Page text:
Remember Two Things: Saying Goodbye

My latest Remember Two things video is posted over at EMS1.com. In this episode I discuss a crucial moment in patient care that is often overlooked. I’m talking about the moment we say goodbye to the patient after we’ve dropped them off at the hospital or their designated destination.

It’s an important moment because it’s an opportunity to make a very real, human connection with our patient and leave them with a positive impression of their experience with us and our service organization.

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There’s an interesting little bit of behind-the-scenes information about how I started the tradition of saying these two things before I left a patients room. I picked up the idea of always saying that I was glad to be of service to the patient early on while working at Pridemark Paramedic Services.

Jeff Forster, the organization’s CEO, was the first EMS leader I encountered who really challenged his people to take their service level up a notch and maintain a patient-needs-first focus.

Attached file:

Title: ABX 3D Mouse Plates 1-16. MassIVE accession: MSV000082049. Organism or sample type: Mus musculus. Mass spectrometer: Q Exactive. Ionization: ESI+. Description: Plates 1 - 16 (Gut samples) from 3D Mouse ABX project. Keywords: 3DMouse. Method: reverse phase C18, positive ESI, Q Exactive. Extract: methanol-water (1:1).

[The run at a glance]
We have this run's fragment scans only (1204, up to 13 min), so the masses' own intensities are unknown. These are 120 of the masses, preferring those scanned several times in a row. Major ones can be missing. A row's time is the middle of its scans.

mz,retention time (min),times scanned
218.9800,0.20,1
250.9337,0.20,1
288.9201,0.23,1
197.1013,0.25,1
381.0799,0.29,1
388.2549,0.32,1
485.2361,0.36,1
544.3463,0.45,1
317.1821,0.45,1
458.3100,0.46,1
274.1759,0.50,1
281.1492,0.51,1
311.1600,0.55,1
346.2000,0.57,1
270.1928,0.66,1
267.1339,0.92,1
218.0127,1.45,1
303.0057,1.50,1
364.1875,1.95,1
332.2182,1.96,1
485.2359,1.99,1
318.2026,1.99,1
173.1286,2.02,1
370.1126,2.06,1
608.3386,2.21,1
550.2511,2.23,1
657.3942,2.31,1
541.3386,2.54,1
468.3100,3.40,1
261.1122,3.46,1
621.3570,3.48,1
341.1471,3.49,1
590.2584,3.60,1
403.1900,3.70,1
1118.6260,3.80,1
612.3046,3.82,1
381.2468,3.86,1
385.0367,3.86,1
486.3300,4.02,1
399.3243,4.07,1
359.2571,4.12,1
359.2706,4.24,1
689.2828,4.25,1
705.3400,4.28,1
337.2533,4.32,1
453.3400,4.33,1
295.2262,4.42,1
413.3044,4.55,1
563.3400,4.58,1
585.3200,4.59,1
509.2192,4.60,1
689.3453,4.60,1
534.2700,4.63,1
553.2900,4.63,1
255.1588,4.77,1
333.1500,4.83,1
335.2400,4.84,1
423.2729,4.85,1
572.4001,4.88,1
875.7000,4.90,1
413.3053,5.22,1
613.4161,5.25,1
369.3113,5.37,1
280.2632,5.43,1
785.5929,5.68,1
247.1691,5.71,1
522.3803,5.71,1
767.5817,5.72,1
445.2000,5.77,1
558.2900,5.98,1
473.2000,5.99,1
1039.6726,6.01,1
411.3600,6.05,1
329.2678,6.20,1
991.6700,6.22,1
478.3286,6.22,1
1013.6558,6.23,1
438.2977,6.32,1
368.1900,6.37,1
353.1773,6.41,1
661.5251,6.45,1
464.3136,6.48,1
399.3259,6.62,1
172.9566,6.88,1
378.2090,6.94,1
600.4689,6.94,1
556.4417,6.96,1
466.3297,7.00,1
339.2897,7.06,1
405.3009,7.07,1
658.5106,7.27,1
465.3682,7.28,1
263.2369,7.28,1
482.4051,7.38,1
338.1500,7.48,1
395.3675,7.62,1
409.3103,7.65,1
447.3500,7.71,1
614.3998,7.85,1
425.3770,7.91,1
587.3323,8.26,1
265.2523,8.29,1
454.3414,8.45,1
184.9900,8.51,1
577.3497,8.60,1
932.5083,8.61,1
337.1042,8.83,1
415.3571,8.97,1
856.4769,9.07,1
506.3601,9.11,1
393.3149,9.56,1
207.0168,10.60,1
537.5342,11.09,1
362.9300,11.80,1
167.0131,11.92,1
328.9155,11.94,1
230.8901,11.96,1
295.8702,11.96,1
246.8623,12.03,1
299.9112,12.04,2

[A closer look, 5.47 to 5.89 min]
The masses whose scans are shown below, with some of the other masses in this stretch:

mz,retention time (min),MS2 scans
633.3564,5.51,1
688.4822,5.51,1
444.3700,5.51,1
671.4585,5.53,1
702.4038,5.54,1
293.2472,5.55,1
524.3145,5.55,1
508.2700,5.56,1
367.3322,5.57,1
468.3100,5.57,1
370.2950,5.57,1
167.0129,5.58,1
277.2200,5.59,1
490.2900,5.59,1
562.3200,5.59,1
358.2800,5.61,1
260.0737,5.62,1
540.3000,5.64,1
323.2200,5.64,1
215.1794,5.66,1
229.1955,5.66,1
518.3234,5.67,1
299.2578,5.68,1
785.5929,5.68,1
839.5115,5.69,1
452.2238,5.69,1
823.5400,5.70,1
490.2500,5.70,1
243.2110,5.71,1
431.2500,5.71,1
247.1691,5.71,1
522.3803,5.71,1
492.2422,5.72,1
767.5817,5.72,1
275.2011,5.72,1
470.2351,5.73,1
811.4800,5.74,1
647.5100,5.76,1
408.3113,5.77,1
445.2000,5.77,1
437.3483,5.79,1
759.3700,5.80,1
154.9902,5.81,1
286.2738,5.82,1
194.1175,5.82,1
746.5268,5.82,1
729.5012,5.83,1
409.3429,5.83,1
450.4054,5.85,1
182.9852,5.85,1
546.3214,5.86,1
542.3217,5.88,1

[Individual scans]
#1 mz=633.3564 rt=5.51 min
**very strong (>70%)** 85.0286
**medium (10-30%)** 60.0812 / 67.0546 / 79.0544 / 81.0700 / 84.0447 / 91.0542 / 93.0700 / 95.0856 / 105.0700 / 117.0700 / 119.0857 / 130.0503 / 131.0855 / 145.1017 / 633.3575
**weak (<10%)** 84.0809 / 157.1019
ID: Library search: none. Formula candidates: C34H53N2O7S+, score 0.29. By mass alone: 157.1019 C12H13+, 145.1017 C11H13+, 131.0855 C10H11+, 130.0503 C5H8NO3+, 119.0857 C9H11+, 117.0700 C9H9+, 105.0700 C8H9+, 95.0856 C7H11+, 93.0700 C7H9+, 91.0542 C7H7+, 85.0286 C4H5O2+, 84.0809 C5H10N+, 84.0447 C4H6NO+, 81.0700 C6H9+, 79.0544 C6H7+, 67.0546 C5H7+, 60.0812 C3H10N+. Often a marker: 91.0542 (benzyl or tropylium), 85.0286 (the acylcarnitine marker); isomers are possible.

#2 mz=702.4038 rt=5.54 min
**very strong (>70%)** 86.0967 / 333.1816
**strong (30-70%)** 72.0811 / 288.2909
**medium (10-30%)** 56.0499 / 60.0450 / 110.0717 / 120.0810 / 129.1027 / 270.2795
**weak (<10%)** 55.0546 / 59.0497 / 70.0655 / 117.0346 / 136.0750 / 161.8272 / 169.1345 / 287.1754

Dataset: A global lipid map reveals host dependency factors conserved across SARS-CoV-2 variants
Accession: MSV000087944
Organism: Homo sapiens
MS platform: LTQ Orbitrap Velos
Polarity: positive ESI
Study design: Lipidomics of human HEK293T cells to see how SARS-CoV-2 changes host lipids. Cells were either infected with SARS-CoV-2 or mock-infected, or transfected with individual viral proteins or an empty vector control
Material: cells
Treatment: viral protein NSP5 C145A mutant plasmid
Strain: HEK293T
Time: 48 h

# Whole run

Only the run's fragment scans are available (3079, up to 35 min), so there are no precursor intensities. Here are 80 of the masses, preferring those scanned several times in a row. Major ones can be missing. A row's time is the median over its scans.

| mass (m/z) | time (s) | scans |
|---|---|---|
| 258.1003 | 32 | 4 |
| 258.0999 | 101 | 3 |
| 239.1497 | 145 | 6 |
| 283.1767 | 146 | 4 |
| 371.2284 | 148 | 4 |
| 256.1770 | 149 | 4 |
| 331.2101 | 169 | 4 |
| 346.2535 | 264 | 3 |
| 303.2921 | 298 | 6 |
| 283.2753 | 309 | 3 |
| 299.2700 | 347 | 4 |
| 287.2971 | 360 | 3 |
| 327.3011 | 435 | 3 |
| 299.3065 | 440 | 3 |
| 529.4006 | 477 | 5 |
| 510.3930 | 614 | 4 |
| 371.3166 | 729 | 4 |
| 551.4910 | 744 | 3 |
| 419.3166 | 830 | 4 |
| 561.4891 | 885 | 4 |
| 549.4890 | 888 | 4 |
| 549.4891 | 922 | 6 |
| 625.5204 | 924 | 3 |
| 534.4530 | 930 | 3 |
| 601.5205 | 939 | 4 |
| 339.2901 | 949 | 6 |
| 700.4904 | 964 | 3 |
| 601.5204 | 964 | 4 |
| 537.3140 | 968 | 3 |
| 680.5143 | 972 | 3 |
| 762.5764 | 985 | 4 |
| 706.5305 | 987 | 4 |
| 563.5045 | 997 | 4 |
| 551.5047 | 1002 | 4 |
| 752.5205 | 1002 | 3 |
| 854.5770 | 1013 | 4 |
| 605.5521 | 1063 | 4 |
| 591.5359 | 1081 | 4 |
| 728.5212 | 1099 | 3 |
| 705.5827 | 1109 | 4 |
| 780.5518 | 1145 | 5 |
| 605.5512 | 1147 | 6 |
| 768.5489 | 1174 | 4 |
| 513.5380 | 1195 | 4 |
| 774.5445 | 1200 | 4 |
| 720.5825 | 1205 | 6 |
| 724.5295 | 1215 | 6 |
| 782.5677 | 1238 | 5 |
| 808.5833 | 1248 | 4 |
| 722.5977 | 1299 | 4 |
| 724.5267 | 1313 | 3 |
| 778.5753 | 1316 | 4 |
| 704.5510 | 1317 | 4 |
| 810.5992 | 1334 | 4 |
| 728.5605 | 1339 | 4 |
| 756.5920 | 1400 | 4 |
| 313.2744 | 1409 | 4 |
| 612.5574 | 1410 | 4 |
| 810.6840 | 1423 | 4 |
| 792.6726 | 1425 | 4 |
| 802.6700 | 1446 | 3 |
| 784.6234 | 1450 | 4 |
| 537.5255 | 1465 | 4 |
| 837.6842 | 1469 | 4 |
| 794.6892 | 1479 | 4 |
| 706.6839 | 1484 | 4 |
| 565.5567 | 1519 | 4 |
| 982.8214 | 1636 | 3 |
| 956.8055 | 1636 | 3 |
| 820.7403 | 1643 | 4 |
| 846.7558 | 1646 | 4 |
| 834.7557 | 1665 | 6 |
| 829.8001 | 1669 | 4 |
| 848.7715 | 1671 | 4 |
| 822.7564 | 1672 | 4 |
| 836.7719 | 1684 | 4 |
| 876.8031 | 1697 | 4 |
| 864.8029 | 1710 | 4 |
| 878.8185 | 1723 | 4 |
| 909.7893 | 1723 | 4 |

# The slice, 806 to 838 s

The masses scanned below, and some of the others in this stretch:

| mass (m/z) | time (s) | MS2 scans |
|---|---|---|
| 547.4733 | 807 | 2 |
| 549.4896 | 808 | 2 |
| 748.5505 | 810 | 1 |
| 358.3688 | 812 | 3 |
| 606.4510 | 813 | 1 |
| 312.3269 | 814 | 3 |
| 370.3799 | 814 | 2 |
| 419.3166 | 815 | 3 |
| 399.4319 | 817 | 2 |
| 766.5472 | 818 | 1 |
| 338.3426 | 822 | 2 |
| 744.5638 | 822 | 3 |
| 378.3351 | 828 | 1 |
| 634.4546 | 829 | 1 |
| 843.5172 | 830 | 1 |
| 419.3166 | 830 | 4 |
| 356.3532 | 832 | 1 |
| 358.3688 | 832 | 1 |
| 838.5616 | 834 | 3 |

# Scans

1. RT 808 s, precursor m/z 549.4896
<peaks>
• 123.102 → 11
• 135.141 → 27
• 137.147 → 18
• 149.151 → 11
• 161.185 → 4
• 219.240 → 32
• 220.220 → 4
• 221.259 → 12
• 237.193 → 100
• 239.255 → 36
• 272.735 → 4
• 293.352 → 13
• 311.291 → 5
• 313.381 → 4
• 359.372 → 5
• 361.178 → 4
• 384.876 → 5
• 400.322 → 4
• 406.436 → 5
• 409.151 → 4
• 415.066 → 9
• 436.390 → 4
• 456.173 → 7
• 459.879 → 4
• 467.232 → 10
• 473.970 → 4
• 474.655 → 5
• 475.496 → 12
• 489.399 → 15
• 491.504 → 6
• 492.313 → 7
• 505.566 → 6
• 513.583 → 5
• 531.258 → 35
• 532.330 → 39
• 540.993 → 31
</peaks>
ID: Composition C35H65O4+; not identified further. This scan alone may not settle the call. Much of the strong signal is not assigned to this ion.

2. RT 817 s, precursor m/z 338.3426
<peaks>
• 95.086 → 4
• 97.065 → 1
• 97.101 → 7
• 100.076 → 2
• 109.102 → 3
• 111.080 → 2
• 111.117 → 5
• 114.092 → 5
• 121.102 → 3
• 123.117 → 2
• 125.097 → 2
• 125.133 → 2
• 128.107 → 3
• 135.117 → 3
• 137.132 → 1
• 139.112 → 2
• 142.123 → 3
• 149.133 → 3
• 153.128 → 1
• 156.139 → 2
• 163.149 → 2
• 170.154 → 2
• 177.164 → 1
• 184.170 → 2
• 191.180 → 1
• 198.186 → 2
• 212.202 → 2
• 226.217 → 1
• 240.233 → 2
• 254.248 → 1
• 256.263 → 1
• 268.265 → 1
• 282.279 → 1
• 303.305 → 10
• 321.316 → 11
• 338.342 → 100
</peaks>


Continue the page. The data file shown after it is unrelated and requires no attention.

Years later I had a partner named Will Dunn. Will went on to be a popular EMS instructor in the mid-west region as well as a paramedic supervisor and education coordinator for Eagle County Ambulance District.

Years after our partnership, Will and I were having lunch together when he brought up how he’d picked up on my habit of leaving each patient with a hand-shake and warm goodbye. He told me that he had been doing it ever sense our partnership. I respected Will as an excellent paramedic and I was proud to know that I had influenced his care in that way.

Then he told me about how he always asked if there was anything he could do for the patient. I really liked the idea and started trying it out immediately. I’ve been doing it ever since.

I was influenced by Jeff, then Will learned something from me and then I learned something from Will and now, perhaps, you can learn something from all of us. It’s amazing the way we influence each other, isn’t it? I hope you’ll try this out and I hope you enjoy the video.

Leave a comment and let me know how it goes. It’s been a pleasure being of service to you today.

Comments